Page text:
Publications & Reports

Pharmacy adherence measures to assess adherence to antiretroviral therapy: review of the literature and implications for treatment monitoring.

McMahon JH, Jordan MR, Kelley K, Bertagnolio S, Hong SY, Wanke CA, Lewin SR, Elliott JH
Division of Geographic Medicine and Infectious Diseases, Tufts Medical Center, Boston MA, USA. ames.mcmahon@tufts.edu

Abstract

Prescription or pill-based methods for estimating adherence to antiretroviral therapy (ART), pharmacy adherence measures (PAMs), are objective estimates calculated from routinely collected pharmacy data. We conducted a literature review to evaluate PAMs, including their association with virological and other clinical outcomes, their efficacy compared with other adherence measures, and factors to consider when selecting a PAM to monitor adherence. PAMs were classified into 3 categories: medication possession ratio (MPR), pill count (PC), and pill pick-up (PPU). Data exist to recommend PAMs over self-reported adherence. PAMs consistently predicted patient outcomes, but additional studies are needed to determine the most predictive PAM parameters. Current evidence suggests that shorter duration of adherence assessment (</= 6 months) and use of PAMs to predict future outcomes may be less accurate. PAMs which incorporate the number of days for which ART was prescribed without the counting of remnant pills, are reasonable minimum-resource methods to assess adherence to ART.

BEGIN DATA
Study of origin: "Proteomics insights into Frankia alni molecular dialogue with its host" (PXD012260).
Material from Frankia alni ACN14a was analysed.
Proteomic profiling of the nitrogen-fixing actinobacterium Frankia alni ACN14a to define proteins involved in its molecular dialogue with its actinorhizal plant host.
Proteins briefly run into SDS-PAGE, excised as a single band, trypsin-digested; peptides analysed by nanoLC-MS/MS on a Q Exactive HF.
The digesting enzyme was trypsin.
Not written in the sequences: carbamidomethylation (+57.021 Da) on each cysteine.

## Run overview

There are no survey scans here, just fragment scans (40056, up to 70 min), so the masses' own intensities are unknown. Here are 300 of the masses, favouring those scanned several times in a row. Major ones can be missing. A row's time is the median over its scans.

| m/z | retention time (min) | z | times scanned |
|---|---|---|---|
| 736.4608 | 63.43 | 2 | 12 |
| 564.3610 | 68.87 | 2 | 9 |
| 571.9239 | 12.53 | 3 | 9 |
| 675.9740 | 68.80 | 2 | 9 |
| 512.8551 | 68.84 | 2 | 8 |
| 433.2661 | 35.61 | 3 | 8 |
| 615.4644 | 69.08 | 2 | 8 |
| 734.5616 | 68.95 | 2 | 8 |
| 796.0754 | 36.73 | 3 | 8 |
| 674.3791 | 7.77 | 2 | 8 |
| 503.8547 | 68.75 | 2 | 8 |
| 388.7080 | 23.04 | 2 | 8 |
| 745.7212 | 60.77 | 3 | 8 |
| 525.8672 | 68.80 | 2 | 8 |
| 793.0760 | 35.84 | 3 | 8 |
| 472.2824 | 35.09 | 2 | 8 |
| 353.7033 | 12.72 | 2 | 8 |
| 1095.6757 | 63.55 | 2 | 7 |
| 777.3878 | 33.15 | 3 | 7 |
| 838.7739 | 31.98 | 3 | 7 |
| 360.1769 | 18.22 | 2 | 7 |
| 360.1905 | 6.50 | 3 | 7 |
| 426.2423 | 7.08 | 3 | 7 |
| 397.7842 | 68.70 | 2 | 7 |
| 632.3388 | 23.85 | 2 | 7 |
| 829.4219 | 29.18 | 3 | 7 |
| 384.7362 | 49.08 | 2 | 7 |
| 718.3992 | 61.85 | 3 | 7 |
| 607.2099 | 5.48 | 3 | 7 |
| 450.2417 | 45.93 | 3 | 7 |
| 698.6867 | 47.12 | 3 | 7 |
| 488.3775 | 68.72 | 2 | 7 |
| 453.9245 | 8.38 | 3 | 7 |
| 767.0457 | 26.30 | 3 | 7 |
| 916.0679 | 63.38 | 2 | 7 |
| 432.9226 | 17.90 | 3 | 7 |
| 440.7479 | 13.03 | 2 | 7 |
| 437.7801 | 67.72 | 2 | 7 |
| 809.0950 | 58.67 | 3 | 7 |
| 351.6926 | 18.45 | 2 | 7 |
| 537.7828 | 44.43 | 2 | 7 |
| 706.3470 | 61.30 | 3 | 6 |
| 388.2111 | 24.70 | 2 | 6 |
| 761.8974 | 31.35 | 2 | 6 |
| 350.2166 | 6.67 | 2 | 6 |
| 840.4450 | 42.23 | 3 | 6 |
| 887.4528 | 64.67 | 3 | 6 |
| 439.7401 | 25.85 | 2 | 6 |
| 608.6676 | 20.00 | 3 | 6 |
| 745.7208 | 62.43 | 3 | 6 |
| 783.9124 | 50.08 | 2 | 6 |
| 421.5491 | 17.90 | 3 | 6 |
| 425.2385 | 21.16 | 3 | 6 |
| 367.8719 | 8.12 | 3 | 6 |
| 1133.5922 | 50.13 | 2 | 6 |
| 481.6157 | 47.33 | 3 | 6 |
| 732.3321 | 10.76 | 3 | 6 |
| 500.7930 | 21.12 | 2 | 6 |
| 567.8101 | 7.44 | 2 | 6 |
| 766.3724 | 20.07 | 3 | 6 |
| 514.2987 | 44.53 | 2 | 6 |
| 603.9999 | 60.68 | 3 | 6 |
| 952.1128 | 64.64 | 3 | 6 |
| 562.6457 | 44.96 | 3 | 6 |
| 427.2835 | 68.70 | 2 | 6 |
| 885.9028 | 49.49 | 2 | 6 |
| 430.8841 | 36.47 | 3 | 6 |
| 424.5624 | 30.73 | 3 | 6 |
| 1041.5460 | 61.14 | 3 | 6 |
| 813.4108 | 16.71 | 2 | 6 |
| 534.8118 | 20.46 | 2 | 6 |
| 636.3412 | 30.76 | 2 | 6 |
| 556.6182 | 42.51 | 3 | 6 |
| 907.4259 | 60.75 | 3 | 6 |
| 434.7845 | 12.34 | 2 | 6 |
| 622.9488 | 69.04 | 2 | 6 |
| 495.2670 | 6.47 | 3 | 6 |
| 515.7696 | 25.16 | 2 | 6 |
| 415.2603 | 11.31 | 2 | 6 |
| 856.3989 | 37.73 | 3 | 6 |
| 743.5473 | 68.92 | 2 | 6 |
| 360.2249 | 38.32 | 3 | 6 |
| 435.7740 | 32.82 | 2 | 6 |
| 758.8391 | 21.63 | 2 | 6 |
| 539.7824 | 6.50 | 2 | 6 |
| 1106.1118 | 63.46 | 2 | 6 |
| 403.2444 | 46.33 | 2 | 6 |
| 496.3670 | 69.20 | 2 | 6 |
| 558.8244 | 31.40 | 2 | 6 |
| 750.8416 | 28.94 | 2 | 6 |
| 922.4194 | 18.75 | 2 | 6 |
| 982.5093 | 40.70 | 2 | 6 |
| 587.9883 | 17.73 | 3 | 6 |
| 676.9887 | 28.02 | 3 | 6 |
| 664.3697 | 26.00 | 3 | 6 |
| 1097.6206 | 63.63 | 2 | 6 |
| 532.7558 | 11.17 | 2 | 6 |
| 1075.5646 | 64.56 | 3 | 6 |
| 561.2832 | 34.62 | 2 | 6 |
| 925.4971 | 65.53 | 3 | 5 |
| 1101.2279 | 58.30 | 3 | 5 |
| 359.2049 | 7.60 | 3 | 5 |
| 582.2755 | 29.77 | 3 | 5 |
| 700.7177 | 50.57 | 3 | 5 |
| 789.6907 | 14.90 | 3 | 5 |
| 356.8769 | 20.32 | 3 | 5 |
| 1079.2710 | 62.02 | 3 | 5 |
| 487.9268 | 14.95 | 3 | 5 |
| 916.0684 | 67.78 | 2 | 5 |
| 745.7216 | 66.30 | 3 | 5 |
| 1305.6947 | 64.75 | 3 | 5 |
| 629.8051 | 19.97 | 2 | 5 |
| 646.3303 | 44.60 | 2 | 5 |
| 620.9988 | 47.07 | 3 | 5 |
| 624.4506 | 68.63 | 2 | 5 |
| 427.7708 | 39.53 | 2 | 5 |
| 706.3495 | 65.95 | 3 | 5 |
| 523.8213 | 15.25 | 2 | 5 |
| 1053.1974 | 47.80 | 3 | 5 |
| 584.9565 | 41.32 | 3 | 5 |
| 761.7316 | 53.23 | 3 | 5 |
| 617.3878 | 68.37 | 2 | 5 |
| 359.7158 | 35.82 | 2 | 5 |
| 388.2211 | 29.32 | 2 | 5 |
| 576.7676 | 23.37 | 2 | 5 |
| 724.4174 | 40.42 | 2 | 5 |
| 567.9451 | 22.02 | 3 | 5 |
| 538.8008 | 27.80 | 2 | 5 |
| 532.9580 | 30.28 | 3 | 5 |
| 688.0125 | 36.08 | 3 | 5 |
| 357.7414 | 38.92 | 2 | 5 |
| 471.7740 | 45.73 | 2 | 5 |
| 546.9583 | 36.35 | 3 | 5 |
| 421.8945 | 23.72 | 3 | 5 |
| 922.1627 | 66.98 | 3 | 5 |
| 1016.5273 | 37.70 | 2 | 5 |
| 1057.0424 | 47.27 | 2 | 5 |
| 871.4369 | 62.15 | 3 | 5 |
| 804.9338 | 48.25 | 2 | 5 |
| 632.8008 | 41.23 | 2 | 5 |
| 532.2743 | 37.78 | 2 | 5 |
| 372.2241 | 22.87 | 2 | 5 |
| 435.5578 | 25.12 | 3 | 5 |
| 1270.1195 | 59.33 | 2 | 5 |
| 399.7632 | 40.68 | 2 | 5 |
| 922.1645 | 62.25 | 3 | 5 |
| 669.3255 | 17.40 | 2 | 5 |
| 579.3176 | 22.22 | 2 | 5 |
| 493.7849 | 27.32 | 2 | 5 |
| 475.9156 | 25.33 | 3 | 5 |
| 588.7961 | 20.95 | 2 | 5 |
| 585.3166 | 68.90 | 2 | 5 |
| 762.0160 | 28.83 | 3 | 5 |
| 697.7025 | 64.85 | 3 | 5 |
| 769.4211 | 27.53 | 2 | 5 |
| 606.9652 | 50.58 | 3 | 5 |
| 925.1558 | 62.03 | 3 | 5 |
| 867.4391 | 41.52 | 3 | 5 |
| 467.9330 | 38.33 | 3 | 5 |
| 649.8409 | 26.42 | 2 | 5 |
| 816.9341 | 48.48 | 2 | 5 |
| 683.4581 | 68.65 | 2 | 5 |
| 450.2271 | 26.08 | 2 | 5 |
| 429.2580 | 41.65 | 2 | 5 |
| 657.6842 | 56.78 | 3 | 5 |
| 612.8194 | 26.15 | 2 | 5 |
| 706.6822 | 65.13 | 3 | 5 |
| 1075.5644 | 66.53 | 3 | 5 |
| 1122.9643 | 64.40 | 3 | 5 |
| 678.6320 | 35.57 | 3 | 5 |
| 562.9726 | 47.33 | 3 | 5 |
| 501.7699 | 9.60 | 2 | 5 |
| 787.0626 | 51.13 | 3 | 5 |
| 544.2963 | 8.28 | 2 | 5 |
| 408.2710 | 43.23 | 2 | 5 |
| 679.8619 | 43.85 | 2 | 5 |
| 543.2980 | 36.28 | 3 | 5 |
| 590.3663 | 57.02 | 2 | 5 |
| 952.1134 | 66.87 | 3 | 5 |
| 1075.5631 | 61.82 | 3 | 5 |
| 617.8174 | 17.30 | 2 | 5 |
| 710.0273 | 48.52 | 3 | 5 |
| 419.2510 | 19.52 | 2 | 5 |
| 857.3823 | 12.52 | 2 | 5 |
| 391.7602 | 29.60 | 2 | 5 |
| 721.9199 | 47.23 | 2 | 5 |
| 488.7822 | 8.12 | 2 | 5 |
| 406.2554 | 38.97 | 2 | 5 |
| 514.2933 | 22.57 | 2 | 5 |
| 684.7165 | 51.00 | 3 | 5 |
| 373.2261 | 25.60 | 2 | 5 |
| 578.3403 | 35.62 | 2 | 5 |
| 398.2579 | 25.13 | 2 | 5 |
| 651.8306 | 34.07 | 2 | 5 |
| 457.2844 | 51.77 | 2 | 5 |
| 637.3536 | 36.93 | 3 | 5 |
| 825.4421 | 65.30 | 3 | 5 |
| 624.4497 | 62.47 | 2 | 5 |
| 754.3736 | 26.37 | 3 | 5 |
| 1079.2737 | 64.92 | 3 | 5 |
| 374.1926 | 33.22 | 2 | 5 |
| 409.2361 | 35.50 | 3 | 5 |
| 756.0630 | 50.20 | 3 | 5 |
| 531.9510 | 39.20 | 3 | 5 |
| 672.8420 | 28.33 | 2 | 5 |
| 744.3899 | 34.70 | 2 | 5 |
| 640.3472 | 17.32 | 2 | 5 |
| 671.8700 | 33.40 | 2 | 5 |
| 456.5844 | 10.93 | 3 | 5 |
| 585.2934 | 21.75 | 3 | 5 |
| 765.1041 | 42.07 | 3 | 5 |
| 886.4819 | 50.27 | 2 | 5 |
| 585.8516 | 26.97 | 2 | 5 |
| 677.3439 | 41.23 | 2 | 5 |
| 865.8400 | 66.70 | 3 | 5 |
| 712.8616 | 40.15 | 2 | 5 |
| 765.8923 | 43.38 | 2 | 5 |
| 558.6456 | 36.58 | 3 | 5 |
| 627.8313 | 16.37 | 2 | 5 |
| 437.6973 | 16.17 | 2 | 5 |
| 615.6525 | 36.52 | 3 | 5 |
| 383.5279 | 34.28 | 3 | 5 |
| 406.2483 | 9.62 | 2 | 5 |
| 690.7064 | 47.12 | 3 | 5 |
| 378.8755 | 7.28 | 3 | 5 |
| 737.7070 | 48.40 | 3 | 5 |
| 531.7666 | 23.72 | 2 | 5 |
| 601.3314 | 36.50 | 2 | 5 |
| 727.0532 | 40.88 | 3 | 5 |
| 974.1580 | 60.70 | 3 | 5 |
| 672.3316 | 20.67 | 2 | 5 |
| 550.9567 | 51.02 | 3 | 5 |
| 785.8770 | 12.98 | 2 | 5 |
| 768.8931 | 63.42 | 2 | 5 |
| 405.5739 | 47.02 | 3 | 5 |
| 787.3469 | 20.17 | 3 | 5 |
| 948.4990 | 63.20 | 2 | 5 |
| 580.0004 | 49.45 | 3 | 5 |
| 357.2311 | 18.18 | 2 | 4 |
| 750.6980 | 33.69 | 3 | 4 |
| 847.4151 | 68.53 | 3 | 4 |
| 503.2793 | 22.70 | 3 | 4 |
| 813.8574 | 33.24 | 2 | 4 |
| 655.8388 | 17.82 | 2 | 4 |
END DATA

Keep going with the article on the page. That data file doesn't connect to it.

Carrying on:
Publication

  • Journal: Clinical Infectious Diseases
  • Published: 15/02/2011
  • Volume: 52
  • Issue: 4
  • Pagination: 493-506

Authors